coming up with four steps in all. As I described each level, I had to be honest: “I’m not as good as I think I am.” But that didn’t stop me. I was determined to reach someplace new.
The diagram below is a re-creation of the original, which is long lost.
When I completed the diagram, I sat back. This looked different to me. I had never seen a ladder of productivity skills like this one. I could also see my skills placed me somewhere in the middle – nowhere near the top.
It wasn’t hard to understand why: some of my productivity problems in Jamaica existed because I had never bothered to perfect the skill of Capturing at the highest level. When I didn’t Capture reliably, in the next moment, I left myself open to nasty surprises.
Fortunately, there were people I had worked with who had reached the top rung, but I had never seen the need to follow their example. Now, I could see why I needed to.
I flipped open a couple of productivity books and websites, thinking that I’d only succeeded in reinventing the wheel, but I only confirmed my first impression: I hadn’t seen anything like this before. In fact, the pages I opened all focused on defining a single set of behaviors.
For example, one author had perfected the art of “Capturing” with a digital voice-recorder rather than paper and pen, which he would play back each evening before going to bed. Like others, he seemed satisfied to tell readers that only a single rung of practices existed: the one he happened to be describing. He barely mentioned the possibility of other rungs, or even future, improved practices that might be invented to extend the ladder of “Capturing.”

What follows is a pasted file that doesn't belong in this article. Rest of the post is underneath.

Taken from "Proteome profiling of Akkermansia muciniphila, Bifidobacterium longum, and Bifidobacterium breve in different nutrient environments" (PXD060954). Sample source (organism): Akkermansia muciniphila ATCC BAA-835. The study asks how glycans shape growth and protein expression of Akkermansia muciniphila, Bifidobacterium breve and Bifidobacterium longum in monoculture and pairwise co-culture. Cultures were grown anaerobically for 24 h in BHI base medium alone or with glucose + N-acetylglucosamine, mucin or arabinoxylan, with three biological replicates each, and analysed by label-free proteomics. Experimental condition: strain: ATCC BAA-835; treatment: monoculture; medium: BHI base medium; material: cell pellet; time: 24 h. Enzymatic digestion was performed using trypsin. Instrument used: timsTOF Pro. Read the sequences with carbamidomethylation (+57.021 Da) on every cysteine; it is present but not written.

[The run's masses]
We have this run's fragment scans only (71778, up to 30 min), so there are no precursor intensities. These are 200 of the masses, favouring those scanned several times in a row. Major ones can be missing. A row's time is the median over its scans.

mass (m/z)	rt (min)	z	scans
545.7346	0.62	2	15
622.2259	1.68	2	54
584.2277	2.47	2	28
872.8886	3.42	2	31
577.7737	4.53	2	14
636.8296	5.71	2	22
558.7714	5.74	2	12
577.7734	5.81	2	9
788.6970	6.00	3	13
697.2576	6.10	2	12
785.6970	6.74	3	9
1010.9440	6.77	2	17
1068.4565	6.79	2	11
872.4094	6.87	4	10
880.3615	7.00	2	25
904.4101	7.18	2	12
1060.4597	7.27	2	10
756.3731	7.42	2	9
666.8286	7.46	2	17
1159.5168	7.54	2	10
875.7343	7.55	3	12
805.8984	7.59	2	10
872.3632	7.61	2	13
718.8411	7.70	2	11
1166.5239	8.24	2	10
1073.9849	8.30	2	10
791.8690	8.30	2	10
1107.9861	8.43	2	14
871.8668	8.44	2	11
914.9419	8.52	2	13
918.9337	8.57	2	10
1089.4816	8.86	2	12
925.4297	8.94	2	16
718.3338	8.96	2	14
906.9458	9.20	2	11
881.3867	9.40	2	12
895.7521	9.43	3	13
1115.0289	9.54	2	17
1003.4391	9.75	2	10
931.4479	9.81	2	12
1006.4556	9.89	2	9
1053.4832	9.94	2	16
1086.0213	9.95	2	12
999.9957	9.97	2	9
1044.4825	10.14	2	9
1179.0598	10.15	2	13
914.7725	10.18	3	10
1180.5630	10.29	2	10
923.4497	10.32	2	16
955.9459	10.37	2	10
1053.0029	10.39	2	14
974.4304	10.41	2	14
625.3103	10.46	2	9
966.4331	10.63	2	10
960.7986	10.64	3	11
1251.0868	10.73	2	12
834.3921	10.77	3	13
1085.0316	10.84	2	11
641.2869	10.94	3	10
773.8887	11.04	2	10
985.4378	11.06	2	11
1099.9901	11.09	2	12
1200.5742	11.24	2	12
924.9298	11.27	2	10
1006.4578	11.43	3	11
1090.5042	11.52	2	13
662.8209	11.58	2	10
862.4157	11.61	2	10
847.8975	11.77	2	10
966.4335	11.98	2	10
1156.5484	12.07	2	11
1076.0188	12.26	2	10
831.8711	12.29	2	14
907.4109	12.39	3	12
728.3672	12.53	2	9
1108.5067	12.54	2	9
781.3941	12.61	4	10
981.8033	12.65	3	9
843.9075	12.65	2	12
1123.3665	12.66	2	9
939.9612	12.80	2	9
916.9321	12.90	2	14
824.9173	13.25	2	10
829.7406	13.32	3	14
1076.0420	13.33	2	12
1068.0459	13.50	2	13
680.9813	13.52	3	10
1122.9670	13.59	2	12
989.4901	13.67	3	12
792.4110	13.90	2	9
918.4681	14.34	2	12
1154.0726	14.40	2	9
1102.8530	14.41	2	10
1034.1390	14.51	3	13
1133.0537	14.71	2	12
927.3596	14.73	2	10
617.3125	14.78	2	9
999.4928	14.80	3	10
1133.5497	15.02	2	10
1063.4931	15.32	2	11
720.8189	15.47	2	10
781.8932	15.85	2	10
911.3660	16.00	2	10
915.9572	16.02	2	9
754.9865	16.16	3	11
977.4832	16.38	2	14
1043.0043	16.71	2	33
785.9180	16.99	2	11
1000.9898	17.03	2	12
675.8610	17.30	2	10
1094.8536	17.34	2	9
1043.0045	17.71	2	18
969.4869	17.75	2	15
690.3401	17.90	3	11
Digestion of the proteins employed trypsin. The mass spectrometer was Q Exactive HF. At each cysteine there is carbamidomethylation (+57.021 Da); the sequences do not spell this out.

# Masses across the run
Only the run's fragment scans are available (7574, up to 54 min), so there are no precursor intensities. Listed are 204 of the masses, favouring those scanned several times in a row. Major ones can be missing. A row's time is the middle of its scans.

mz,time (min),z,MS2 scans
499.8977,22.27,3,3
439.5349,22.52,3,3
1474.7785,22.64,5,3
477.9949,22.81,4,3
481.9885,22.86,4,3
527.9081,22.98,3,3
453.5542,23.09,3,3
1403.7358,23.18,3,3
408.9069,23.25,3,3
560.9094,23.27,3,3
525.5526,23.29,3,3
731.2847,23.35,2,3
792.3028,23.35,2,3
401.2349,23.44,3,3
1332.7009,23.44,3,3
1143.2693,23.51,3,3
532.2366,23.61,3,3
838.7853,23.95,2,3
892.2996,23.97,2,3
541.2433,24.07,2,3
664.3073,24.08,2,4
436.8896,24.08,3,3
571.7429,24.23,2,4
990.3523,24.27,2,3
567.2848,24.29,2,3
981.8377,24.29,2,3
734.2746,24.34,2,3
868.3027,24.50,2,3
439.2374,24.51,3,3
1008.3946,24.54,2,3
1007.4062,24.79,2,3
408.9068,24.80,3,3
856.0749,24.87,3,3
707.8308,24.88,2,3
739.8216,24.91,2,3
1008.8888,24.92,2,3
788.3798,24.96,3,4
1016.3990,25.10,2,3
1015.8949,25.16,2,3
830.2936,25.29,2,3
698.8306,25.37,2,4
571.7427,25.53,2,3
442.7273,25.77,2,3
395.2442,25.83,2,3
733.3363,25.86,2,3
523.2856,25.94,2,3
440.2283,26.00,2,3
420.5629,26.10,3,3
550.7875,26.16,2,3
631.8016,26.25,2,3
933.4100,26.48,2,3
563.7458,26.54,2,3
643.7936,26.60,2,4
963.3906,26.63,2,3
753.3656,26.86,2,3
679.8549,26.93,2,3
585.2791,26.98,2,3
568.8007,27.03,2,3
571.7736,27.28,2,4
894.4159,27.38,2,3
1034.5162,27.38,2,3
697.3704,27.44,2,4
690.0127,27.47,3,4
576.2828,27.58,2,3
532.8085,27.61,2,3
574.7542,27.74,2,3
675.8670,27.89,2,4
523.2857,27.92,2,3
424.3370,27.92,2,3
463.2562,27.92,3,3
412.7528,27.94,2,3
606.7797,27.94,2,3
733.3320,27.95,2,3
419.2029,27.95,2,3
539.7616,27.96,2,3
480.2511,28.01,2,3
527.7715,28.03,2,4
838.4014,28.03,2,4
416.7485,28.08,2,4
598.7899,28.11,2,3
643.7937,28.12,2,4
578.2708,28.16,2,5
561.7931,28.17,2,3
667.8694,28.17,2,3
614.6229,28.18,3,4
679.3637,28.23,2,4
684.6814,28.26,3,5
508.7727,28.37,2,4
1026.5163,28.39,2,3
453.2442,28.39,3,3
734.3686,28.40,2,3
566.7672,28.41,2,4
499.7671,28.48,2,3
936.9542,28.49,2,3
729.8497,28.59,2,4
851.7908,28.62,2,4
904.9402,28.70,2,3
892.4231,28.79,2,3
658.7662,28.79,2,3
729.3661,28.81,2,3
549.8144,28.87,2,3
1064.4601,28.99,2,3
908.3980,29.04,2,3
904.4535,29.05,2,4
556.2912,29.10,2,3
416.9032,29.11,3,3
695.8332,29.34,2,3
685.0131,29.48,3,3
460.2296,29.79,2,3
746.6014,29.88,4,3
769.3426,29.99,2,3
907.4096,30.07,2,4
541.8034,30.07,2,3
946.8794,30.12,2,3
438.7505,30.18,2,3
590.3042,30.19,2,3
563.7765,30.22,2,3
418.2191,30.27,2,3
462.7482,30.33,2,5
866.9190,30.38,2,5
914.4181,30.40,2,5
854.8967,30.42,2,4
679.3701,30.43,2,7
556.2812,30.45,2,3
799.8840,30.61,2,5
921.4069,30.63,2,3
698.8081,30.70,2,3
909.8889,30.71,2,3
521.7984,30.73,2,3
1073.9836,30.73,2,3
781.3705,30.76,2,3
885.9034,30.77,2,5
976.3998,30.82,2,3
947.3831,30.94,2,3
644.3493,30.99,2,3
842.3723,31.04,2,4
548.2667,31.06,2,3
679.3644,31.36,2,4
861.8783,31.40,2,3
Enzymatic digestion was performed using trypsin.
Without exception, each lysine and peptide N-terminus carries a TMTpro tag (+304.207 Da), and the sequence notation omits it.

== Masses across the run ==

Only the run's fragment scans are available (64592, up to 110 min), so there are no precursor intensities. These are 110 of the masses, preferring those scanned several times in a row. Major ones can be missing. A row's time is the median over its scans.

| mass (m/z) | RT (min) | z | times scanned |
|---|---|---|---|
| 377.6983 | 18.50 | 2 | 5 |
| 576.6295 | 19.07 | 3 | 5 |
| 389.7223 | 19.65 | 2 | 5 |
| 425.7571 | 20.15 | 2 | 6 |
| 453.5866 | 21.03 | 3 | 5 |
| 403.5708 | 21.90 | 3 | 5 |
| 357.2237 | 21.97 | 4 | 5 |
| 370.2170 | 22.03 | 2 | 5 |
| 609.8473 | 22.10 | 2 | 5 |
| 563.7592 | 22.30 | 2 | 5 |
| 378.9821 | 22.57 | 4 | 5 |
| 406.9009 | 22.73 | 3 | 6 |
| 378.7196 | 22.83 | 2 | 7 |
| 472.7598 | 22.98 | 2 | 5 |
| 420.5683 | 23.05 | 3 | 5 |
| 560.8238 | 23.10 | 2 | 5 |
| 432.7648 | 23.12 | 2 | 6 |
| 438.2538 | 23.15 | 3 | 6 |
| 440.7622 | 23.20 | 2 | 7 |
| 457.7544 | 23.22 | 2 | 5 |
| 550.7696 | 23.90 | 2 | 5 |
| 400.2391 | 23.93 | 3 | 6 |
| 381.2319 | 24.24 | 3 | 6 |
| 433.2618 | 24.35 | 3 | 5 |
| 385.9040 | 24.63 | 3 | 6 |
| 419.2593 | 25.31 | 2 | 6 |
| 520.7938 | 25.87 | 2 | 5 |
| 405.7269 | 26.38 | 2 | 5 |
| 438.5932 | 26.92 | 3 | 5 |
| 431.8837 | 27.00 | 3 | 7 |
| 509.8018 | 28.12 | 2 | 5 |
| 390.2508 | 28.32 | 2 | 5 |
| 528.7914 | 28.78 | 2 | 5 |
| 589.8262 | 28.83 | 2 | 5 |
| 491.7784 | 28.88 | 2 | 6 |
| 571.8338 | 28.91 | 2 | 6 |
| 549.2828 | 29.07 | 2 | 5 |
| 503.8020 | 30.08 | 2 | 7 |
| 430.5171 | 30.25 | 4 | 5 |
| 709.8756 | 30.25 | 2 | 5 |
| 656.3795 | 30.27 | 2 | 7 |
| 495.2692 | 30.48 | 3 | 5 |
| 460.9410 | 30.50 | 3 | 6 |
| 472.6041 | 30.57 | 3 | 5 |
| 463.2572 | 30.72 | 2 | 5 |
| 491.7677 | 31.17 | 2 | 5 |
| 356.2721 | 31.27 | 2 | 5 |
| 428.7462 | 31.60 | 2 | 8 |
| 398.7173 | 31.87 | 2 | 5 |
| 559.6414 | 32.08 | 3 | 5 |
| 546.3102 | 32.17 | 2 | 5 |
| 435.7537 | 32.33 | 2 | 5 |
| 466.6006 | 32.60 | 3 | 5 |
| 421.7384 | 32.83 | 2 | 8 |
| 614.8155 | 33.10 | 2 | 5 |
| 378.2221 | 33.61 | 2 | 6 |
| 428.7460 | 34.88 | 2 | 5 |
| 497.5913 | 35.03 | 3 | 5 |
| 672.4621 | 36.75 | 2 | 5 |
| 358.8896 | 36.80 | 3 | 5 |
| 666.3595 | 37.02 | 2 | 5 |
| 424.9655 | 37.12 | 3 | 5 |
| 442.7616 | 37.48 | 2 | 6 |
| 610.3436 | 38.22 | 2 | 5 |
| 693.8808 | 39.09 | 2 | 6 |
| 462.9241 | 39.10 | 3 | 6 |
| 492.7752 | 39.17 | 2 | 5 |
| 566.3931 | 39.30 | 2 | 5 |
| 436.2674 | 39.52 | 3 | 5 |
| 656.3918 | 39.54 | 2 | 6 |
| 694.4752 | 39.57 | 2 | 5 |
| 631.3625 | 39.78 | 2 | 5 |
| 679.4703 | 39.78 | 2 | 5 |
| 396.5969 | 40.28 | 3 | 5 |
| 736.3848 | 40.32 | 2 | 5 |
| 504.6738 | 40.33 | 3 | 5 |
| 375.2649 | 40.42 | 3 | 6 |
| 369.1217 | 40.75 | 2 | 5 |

“Finally, something new that I can use to get better,” I said to myself. “Just because I can’t easily find other ladders doesn’t mean I shouldn’t use it.”
It was a start.
Eventually, over the next few months, posts on productivity started taking over my blog, and I had to start a new one. “After all,” I reasoned, “I’m just fooling around. Once I run out of ideas, I’ll stop. Or maybe others might come along and use them. Just a few months at most, and then that will be it.” I was wrong. In 2014, I haven’t stopped.
Maybe you’re like me. You realize you’re stuck but don’t know why. I didn’t know how to get unstuck, even though the symptoms seemed clear enough. In this way, I was like millions of professionals who want to improve their time-based productivity but don’t know how.
You may also be facing a similar, perplexing life change that has brought all sorts of new commitments. You probably aren’t Jamaica after living in the USA for over two decades. But you may be experiencing some of the symptoms of life changes – information overload, email overwhelm, time stress, a feeling of being out of balance, or a sense of always being in a rush. Perhaps it extends to missed deadlines and commitments that are falling through the cracks.
Why aren’t there simple solutions to these problems?
In the chapters to come, I’ll show you that simple solutions don’t come easily to complex problems.
A Band-Aid is no substitute for open-heart surgery – and it’s not the Band-Aid’s fault, either. The heart is too complex system for such a simple solution. It takes years of training to understand its structure.
At the same time, the uninformed may see a YouTube video of a surgeon in action and accurately observe that the number of cuts being made with the scalpel to do a basic valve replacement surgery is fewer than 10. Given the fact that it takes more than 10 cuts to eat a 16 oz. Porterhouse steak, they’d mistakenly conclude that open-heart surgery, which requires fewer cuts, is easier.
Leonardo da Vinci once said, “Simplicity is the ultimate sophistication.”